Welcome back to Bsquared Intel’s Project Warwalk. If you would like to get up to speed, click here to go to the posts you missed and to learn about the project or reference our glossary.
Last week we broke down the numbers. Today we’re going to explore what the data we collected can show with regard to issues related to WiFi. We’ll highlight cyber security issues along with things that can affect the strength of your WiFi signal.
The first thing to talk about is signal bleed. This is where a wireless signal from one area enters another area. Pertaining to this project, this means a wireless signal transmitting from one house into another. This poses a risk to the WiFi network if there is weak or no protection of the access point. This would mean using anything less than WPA2 would allow someone to easily access the wireless network whose signal bled into their home. This leads to the first problem.
The first problem is accessing networks, wireless or not, without permission. This is illegal. This is unauthorized access and someone can be criminally charged at the state of federal level. On the federal side of things, this unauthorized access falls under the CFAA (Computer Fraud and Abuse Act).
Continuing with unauthorized access to a network, if your router, for example, is not protected, it would allow a person the opportunity poke around your home network looking to see what is exploitable. They can then load malware on network connected devices, whether it’s a phone or a laptop/desktop. This could turn these devices into zombies, which a bad actor controls to launch attacks. A zombie computer may become part of a botnet. The malware could also be used to spy/surveil on your or your family. You could even fall victim to ransomware, if the attacker is able to gain access to your computer. Once inside your home network they may be able to gain access to webcams or systems like Ring to surveil you. Another thing that could happen is if your neighbor connects to your home network, whether they have permission to or not, and their device is infected, the malware can spread on your LAN.
Let’s talk about your neighbor’s WiFi. Like the paragraph above, if you access their WiFi without permission (DON’T!) or if they gave you permission to, there is the possibility your phone, tablet, or laptop could get infected with malware. If the malware isn’t detected, when you connect to your home network, the malicious code can also seek out other devices connected to your LAN. If you saved the network name to your device, every time you’re out of range of your home network and in range of your neighbor’s, your phone, for example, will automatically connect to their wireless access point. Any infections on their home network has the possibility to jump to your device and then when you are in range of your wireless access point, the malware can then spread on your network. It also works the other way too from your home to theirs.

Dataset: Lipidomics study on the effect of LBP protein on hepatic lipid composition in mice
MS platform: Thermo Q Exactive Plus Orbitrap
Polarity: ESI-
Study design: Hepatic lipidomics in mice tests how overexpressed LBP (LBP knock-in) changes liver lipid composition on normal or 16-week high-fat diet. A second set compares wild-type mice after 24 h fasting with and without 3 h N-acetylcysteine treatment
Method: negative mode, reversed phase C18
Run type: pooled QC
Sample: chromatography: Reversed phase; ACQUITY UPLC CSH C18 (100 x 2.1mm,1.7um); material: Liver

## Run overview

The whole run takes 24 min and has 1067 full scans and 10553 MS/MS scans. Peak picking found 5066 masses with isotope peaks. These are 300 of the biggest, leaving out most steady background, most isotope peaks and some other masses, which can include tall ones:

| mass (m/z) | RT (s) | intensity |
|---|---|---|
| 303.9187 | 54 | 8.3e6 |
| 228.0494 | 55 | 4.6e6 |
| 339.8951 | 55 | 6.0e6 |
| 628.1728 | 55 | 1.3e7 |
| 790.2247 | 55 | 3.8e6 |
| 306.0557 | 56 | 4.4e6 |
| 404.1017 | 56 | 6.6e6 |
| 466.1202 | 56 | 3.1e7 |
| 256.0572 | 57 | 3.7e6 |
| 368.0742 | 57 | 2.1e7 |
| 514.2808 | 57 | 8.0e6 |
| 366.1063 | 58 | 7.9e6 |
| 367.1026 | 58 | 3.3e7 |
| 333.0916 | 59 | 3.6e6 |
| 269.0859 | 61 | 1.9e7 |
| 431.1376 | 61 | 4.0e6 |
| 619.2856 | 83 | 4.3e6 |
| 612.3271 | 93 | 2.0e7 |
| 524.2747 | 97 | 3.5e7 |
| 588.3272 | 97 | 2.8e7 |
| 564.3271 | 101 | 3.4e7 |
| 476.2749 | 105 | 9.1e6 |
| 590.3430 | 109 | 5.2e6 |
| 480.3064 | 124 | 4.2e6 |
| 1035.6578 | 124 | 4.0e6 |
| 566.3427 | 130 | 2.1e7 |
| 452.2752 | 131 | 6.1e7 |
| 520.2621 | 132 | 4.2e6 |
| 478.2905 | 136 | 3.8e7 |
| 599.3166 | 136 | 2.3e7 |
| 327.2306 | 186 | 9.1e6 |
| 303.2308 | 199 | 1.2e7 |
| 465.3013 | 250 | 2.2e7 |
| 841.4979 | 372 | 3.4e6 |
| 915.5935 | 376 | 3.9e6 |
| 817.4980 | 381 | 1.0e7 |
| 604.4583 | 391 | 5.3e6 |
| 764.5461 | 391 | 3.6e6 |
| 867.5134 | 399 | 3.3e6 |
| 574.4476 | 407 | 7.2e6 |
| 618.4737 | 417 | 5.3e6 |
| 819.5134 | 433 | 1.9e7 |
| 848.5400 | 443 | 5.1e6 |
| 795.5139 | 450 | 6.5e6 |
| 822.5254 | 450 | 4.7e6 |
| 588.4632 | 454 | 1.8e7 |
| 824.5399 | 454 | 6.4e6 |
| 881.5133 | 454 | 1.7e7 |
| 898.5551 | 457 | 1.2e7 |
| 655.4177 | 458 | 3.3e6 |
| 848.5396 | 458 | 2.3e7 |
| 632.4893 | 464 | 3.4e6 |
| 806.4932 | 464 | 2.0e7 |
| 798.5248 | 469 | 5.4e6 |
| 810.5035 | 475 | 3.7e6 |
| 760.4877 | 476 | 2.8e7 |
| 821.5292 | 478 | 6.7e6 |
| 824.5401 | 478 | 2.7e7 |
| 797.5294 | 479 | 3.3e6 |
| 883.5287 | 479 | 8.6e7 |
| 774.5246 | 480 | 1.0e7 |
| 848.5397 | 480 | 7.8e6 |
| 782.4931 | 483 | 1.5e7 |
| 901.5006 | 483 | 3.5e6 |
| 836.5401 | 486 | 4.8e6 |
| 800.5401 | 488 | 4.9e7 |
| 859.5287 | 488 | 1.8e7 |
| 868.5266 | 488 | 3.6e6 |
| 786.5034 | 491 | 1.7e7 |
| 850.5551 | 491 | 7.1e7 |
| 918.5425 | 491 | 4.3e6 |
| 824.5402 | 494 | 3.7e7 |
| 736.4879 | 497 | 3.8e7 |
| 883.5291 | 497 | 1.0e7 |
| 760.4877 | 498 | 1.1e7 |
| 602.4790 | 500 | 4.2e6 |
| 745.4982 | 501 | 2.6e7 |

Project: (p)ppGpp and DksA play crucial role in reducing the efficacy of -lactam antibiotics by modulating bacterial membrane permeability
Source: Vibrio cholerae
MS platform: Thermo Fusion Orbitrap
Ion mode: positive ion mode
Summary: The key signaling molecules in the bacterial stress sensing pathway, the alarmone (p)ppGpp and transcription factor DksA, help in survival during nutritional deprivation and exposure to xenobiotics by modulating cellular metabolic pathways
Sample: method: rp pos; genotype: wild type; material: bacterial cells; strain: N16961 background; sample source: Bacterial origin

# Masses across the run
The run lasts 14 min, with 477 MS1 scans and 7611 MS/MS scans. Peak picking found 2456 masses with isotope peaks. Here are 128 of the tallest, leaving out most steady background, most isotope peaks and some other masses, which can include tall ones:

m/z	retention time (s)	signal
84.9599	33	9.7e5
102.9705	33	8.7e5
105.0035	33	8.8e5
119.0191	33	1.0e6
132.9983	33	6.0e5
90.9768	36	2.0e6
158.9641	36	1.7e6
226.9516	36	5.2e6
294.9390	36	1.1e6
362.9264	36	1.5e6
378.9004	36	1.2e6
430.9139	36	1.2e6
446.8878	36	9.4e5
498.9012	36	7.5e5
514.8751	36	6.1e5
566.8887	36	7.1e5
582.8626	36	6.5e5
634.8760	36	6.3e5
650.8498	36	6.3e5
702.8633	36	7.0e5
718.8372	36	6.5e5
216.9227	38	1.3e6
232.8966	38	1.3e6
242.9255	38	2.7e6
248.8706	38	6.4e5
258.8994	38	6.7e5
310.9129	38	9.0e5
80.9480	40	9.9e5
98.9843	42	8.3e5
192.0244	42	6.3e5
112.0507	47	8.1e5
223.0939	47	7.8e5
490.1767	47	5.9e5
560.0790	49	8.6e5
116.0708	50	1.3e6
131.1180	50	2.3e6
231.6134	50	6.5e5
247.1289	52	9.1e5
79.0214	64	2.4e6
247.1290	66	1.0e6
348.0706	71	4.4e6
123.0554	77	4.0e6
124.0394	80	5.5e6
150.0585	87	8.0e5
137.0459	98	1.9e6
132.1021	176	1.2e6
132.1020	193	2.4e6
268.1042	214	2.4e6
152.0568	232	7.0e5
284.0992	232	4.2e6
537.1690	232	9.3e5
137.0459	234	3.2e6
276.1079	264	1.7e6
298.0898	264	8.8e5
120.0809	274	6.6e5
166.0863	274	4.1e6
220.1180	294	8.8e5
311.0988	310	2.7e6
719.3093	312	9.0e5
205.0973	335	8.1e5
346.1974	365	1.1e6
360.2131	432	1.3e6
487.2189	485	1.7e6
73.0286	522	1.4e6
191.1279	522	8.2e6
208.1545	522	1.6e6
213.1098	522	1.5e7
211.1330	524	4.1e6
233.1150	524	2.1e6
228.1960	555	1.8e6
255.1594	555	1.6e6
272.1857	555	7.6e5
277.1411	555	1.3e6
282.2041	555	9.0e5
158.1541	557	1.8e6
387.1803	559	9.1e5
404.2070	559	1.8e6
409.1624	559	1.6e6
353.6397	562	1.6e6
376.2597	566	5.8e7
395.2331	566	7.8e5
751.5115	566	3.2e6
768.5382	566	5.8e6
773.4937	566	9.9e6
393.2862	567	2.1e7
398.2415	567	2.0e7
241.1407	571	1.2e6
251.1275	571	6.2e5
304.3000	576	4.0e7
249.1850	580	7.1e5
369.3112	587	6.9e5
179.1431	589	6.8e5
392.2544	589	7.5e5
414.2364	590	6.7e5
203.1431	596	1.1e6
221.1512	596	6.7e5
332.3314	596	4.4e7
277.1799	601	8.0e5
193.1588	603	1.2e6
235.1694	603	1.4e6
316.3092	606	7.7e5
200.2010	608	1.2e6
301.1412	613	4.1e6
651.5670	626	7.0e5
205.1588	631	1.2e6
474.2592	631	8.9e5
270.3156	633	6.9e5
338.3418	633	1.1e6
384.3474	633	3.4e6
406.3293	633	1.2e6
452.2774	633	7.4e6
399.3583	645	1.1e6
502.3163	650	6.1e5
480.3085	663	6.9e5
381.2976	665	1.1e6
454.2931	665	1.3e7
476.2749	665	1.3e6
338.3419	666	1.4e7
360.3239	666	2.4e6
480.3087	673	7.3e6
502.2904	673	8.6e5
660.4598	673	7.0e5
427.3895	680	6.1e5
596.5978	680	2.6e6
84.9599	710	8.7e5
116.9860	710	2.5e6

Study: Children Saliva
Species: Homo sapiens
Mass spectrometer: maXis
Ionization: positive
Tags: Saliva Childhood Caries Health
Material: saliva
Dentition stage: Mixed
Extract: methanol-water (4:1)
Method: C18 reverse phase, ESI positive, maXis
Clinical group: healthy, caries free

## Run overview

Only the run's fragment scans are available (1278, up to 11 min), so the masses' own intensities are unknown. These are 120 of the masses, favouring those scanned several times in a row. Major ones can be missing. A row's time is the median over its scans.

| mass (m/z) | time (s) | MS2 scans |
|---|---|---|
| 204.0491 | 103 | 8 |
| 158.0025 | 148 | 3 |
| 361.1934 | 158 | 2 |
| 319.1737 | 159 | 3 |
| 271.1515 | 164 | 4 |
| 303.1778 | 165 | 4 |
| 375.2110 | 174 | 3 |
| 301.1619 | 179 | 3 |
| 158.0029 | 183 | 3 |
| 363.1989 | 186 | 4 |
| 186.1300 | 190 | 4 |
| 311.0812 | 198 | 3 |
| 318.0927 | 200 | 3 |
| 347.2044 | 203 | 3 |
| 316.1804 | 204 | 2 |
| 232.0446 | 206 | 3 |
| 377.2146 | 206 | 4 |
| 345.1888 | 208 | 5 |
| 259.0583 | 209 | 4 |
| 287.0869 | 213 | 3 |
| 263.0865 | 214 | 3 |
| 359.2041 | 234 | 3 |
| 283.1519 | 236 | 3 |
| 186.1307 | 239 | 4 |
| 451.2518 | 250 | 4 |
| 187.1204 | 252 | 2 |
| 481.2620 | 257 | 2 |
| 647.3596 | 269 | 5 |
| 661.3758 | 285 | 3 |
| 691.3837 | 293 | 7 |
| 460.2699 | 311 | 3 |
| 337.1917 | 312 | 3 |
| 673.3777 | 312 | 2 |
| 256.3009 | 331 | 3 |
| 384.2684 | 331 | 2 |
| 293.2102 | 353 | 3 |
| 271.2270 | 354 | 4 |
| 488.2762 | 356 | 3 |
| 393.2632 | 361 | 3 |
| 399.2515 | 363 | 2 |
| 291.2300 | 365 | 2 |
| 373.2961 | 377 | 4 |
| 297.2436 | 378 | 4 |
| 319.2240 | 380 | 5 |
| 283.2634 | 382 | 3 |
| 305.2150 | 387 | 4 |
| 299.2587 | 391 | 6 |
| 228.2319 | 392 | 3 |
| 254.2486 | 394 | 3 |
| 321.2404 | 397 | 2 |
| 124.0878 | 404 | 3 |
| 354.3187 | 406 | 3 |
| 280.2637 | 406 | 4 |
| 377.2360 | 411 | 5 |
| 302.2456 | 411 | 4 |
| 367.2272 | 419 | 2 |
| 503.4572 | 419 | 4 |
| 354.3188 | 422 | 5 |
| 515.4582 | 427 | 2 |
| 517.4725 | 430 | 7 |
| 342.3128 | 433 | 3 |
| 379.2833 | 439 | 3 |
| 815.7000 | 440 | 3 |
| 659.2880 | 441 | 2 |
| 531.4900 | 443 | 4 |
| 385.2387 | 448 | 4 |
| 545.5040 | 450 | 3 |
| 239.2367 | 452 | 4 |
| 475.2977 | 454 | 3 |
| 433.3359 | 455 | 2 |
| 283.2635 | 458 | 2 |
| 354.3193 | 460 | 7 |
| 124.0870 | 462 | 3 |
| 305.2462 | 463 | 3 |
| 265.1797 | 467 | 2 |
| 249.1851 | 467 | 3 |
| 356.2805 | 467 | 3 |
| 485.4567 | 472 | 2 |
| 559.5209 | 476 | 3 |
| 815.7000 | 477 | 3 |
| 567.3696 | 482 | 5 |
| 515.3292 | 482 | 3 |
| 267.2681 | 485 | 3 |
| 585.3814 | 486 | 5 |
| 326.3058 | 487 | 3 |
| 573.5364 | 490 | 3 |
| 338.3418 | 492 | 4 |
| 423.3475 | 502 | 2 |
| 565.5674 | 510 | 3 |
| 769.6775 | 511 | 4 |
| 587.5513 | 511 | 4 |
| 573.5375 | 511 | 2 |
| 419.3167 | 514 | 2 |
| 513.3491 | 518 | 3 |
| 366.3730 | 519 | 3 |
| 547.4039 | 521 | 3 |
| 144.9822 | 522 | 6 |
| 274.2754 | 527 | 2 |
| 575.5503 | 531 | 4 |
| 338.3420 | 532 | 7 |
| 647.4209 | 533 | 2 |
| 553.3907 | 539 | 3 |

Lastly we turn to non-malicious issues with WiFi. Several things can affect the signal strength of your wireless router. Let’s start with your house first.
Your wireless signal is converted into analog radio waves that travel through the air. These signals travel in straight lines. Where you place your router can affect the ability of where in the house you can connect devices to the wireless network. Walls, brick, concrete, metal, furniture, windows/mirrors(they reflect the signal), and appliances are some things that can greatly reduce the strength of your wireless connection. Next, let’s move to the outside of your house to learn how your neighbors are affecting the strength of your WiFi signal.
If you live in a neighborhood where your next neighbor in any direction is 1 mile(1.6km) away, the effect on your WiFi signal strength will be unnoticeable. On the other hand, if you live in a densely populated area, whether it’s a city, or highly developed community, you may notice that your connection to the Internet keeps dropping or is painfully slow. This is because all the signals from your neighbors are crowding, and sucking up, the bandwidth. The most likely cause is everyone is on the 2.4GHz range. By switching to the 5GHz channel, you may notice an improvement of your wireless connections.
This is a good spot to bring this article to a close since the next one will build off of this post.
See you all in the next article.